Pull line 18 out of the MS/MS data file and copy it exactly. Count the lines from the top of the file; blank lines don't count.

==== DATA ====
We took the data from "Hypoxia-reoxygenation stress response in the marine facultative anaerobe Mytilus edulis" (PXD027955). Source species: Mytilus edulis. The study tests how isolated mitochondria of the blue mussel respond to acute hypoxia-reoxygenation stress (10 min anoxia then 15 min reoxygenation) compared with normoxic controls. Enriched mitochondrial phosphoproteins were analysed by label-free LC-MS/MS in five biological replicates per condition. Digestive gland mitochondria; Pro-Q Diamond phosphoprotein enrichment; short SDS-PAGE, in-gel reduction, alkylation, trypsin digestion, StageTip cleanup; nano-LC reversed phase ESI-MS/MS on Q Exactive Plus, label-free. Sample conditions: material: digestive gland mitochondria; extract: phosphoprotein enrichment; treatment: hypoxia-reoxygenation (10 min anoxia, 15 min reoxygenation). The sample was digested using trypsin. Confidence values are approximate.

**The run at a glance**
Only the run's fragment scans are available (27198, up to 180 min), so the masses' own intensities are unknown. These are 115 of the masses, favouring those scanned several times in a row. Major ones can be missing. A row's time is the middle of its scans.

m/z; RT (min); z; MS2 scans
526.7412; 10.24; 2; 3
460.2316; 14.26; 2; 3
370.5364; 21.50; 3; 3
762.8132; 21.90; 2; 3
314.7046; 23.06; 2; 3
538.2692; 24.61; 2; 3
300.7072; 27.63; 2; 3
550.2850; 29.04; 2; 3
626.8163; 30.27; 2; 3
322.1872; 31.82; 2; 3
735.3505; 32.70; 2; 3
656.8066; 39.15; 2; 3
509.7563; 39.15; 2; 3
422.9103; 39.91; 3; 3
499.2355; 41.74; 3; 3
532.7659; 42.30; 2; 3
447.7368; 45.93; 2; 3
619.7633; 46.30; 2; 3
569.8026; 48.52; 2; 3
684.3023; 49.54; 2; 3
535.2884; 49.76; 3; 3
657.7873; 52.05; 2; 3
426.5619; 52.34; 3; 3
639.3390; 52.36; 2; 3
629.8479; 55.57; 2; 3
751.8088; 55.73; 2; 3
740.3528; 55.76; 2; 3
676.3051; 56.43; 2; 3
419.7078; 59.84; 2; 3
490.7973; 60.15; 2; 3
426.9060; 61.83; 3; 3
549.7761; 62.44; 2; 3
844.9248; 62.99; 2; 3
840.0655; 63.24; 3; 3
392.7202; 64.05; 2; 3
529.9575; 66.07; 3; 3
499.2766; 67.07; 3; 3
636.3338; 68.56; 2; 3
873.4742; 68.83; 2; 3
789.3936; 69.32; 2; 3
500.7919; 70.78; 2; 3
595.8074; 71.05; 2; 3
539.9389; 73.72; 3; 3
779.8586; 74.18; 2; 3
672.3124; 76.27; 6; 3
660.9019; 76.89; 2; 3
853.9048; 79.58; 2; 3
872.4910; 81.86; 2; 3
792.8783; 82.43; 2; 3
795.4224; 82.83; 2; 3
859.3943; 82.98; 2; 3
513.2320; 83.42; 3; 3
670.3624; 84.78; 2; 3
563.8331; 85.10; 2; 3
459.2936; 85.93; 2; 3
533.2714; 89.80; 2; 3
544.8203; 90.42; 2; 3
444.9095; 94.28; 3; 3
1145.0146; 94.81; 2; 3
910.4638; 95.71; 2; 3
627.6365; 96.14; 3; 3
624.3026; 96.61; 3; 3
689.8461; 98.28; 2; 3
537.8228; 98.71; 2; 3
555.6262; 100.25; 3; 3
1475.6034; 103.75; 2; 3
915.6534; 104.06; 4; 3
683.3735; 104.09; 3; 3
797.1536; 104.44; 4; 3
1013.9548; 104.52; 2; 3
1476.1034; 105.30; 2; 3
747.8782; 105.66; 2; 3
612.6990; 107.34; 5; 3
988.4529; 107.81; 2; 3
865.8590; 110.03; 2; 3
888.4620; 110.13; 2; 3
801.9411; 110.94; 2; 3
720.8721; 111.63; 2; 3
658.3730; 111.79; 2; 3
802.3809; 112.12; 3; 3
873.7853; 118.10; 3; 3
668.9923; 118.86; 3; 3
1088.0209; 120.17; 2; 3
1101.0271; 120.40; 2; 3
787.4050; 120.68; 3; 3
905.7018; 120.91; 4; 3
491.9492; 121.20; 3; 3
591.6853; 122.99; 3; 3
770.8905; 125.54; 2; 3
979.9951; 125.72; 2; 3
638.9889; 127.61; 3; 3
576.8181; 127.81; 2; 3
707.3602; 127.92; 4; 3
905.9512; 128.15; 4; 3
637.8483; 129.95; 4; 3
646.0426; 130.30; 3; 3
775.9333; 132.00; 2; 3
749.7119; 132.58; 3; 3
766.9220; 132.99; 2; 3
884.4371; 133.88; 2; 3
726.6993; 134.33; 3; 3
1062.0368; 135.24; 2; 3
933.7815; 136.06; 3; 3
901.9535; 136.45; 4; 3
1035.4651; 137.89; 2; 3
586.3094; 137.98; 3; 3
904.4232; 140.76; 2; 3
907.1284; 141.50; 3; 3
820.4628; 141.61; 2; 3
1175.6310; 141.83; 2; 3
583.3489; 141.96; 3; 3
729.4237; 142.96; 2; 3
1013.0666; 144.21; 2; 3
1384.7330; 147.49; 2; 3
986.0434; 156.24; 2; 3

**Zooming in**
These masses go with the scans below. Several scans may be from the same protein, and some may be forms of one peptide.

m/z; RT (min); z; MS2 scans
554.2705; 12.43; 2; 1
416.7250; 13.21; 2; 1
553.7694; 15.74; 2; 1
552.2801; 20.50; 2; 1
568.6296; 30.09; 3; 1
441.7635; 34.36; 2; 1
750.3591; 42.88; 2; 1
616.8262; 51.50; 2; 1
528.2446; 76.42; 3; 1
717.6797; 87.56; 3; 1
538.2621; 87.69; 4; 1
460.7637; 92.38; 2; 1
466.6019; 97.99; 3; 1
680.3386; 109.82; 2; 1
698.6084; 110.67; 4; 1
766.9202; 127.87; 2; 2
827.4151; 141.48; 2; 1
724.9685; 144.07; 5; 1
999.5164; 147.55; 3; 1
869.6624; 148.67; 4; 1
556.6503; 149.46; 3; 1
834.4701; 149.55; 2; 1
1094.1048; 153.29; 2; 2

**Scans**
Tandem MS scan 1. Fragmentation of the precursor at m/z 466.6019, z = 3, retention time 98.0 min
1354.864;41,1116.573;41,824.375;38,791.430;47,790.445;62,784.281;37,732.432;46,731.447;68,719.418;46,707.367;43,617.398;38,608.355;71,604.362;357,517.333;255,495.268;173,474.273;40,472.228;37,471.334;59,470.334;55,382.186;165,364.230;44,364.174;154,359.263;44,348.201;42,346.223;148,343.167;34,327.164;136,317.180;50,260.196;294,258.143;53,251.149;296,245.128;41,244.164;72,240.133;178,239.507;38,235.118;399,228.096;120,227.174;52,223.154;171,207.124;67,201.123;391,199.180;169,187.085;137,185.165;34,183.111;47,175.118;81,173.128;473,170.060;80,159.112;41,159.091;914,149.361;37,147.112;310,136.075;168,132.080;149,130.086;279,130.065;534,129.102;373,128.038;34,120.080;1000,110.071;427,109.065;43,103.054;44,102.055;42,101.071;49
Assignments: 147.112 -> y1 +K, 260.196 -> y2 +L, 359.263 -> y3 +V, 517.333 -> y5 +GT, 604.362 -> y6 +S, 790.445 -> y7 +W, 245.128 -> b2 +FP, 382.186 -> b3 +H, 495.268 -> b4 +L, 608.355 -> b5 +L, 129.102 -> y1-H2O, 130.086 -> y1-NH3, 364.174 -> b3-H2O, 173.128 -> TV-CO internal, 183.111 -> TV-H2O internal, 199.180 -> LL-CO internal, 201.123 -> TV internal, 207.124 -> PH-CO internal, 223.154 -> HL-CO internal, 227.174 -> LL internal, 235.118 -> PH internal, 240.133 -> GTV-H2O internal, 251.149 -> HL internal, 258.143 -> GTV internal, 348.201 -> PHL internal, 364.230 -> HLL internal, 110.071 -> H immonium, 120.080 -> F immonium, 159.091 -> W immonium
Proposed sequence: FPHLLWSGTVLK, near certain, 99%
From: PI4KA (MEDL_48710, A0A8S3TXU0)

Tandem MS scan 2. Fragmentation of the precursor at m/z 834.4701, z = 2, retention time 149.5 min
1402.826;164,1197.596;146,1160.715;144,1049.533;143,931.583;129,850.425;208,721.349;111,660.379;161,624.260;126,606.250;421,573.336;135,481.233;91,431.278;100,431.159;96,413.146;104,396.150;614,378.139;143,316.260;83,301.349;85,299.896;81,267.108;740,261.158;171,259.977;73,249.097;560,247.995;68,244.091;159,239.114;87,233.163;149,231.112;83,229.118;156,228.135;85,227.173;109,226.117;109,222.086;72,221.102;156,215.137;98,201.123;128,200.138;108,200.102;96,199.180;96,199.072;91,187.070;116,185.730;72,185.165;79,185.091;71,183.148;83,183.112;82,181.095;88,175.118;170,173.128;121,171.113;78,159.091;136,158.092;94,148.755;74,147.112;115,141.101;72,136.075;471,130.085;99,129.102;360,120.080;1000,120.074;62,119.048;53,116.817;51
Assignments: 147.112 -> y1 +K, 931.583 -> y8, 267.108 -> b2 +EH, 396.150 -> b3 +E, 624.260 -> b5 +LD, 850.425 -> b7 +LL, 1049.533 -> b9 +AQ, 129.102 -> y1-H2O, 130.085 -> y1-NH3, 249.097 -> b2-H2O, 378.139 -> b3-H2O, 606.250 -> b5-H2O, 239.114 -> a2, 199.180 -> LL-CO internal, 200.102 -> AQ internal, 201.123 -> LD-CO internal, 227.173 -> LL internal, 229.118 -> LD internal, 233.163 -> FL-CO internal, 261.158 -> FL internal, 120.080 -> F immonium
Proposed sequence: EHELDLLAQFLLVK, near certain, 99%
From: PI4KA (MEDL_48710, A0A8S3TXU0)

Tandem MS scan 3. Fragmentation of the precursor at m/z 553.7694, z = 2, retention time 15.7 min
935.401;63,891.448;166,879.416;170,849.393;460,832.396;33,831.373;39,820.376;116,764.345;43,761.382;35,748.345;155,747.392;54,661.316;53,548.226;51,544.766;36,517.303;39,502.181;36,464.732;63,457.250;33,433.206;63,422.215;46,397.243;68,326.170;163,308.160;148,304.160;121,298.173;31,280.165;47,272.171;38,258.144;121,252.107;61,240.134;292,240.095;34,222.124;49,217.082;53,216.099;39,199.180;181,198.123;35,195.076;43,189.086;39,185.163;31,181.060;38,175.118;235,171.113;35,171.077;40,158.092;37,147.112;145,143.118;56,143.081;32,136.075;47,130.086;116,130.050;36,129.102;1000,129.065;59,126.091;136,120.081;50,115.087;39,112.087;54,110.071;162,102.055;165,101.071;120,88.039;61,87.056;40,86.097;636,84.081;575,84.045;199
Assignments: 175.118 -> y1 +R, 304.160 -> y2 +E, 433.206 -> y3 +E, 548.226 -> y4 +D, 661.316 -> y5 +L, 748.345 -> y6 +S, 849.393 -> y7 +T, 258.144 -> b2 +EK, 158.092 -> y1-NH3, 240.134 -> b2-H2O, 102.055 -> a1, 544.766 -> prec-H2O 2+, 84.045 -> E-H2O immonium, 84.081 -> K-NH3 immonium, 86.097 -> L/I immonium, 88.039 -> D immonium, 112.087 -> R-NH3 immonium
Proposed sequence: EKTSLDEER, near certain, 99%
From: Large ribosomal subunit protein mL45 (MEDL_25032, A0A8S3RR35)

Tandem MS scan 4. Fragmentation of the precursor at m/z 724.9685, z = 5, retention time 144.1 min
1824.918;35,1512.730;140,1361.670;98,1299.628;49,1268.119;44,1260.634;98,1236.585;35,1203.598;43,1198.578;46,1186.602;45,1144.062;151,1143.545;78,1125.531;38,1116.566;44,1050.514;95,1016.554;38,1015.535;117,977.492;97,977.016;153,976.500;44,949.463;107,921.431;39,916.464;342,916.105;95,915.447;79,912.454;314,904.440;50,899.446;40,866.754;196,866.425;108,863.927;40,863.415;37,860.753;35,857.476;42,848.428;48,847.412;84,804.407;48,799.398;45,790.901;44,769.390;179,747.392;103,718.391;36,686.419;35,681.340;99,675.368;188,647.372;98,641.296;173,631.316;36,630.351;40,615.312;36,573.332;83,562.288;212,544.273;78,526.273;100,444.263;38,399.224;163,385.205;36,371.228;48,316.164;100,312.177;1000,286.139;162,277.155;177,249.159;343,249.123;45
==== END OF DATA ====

422.9103; 39.91; 3; 3